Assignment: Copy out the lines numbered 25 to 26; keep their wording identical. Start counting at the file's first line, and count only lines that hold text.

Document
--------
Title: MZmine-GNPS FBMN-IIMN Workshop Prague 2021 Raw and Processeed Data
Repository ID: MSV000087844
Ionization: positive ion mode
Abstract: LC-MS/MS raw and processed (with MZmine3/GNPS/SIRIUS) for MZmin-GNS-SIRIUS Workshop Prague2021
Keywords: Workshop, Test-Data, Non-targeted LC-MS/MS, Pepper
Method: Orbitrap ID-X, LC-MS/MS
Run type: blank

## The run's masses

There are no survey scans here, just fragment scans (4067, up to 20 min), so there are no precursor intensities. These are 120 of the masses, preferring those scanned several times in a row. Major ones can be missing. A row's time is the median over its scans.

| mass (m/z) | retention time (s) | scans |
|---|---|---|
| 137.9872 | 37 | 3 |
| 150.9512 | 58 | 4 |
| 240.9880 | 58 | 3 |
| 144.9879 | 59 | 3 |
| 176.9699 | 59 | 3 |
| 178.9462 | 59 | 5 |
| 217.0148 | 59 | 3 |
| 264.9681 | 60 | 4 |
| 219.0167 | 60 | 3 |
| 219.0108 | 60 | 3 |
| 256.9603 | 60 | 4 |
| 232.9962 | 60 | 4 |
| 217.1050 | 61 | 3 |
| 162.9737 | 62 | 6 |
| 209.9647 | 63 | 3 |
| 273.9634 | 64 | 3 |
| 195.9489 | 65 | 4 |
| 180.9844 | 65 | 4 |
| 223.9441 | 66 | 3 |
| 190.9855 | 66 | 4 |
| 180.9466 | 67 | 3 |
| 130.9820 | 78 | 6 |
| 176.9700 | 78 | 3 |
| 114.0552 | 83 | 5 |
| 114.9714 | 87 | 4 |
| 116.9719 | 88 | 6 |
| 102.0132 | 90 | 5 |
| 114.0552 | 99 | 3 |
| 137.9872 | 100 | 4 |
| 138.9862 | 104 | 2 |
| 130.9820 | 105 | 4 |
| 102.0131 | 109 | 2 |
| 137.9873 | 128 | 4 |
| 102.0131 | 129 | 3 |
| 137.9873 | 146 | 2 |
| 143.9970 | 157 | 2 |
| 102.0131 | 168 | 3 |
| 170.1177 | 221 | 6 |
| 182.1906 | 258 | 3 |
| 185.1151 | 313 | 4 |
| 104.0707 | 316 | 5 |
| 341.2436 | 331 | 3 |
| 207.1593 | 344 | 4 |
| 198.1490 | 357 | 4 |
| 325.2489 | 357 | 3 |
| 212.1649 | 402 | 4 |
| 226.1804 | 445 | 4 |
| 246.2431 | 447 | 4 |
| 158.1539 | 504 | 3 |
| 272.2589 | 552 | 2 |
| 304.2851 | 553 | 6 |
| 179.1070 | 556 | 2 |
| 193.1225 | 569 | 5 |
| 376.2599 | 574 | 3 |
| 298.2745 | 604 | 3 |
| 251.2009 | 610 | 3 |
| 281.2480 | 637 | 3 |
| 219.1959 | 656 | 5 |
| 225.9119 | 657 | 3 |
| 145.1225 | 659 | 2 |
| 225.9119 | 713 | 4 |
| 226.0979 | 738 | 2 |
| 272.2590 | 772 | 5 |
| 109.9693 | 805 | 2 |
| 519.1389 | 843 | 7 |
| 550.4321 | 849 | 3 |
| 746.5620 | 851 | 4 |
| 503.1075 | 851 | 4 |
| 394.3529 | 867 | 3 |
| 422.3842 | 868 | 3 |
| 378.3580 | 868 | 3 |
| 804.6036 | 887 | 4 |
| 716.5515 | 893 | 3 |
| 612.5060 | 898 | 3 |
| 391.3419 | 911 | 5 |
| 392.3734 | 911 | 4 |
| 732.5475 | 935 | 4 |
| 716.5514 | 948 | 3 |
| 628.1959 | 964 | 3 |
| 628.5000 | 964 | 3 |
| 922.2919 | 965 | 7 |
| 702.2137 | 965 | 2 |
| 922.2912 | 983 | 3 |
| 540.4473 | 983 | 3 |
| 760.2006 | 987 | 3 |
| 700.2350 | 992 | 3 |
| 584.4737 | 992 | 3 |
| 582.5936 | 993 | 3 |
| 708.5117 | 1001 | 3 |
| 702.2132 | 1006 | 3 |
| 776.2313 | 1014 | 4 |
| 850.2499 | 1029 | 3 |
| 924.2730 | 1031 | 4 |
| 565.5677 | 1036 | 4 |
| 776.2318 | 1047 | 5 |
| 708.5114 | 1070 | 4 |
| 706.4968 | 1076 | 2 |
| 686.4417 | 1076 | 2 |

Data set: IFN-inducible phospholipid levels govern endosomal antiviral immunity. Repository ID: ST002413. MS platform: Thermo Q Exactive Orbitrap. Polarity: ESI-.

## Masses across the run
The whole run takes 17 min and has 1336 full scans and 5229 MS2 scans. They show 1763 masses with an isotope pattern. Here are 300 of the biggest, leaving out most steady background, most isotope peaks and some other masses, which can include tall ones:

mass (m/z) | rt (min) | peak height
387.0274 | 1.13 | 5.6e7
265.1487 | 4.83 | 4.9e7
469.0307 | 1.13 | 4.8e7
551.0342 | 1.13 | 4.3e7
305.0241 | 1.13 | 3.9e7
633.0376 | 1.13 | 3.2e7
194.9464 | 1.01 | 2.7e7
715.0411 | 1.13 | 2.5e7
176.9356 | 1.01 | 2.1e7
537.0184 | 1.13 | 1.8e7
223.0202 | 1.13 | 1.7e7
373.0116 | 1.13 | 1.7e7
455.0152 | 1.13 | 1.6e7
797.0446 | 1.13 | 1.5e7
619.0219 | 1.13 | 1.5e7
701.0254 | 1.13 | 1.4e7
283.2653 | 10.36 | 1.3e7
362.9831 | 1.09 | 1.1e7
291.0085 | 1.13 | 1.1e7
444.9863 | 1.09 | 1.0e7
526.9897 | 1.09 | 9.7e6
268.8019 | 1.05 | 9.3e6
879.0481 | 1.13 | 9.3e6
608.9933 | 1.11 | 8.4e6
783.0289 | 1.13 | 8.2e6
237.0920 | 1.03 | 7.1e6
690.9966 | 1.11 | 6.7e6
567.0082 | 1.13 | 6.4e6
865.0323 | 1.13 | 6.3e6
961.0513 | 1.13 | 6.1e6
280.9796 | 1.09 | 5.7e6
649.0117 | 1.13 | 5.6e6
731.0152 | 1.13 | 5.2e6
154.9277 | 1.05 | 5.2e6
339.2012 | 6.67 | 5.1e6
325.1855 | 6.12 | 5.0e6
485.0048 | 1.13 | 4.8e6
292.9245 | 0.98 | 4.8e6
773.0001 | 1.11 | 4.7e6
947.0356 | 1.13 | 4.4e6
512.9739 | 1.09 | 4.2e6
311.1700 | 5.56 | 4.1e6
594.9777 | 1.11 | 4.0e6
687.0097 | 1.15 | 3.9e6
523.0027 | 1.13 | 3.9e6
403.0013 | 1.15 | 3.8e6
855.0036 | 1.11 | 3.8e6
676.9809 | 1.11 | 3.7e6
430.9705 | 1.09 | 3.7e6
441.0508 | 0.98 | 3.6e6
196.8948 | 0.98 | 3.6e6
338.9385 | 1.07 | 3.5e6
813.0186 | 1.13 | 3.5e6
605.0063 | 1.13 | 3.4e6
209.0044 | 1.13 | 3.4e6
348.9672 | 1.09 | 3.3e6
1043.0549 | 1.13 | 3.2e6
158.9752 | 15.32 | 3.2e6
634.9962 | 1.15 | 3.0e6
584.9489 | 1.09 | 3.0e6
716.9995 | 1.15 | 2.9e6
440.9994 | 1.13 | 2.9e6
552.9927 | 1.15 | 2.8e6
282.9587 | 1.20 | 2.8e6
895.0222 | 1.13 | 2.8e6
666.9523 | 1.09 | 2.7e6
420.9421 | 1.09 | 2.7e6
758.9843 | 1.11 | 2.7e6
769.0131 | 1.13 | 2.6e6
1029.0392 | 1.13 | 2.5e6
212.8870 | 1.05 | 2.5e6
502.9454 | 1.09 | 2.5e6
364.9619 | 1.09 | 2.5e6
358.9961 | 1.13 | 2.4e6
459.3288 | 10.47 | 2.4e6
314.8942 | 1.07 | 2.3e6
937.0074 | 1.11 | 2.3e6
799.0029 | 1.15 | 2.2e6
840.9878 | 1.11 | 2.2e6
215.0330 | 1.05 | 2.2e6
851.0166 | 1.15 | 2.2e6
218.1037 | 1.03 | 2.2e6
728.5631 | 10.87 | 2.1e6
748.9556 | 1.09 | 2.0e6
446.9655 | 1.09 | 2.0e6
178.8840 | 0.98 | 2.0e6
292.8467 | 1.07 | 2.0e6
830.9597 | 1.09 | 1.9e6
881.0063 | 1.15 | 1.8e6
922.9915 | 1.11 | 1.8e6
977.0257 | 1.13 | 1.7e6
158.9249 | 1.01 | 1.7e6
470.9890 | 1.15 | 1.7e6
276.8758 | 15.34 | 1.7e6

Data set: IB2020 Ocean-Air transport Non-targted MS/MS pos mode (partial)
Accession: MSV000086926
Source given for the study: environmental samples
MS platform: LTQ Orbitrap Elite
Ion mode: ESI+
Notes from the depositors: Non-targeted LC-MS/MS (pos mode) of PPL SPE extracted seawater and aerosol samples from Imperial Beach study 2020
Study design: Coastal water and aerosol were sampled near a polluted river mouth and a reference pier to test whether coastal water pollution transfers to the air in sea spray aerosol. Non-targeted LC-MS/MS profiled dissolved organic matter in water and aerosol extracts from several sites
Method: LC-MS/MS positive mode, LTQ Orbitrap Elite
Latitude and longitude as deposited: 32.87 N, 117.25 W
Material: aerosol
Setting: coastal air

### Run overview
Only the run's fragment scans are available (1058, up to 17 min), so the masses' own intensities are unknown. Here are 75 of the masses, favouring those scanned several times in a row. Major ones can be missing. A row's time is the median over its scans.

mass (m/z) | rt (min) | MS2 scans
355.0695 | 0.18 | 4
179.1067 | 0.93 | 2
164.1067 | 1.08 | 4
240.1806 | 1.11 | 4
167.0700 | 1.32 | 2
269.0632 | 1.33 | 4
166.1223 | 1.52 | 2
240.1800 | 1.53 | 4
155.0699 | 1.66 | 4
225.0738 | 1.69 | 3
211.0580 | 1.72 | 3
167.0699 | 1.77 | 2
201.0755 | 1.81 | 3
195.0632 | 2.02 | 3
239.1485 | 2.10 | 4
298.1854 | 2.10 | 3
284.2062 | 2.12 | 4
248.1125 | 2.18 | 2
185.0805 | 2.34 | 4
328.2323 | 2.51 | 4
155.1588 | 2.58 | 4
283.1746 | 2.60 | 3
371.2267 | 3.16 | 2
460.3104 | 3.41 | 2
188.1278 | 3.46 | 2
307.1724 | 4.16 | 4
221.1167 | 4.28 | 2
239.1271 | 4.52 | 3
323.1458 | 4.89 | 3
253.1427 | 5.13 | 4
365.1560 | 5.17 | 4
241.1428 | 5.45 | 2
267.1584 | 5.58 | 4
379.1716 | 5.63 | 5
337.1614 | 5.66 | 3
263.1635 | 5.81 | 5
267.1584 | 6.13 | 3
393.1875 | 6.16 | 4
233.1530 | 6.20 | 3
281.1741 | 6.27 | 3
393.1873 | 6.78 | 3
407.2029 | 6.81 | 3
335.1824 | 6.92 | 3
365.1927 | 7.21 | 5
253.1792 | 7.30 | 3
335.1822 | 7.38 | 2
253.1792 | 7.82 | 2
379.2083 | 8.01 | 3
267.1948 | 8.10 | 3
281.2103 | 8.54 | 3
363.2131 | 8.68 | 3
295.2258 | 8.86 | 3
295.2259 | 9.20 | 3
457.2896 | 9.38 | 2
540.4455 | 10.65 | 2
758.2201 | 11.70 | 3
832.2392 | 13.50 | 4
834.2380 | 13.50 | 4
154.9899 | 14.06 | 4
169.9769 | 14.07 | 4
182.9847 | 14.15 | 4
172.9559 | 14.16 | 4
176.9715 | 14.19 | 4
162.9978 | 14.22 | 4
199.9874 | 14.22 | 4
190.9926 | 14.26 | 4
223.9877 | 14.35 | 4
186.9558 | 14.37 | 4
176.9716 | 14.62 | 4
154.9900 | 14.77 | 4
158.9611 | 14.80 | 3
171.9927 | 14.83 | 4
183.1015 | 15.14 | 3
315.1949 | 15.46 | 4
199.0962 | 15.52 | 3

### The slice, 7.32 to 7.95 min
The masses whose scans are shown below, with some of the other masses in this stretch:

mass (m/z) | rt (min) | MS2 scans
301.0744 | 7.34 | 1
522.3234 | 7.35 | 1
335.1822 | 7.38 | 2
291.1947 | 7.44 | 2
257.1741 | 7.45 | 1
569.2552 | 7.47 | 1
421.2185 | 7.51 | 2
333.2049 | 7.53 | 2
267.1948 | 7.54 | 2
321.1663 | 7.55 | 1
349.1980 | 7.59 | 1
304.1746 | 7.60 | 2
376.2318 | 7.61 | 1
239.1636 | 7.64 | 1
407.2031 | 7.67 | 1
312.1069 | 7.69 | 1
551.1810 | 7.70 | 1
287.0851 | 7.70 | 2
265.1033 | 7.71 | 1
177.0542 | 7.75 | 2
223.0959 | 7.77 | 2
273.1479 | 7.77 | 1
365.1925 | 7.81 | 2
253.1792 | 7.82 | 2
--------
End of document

| 162.9737 | 62 | 6 |
| 209.9647 | 63 | 3 |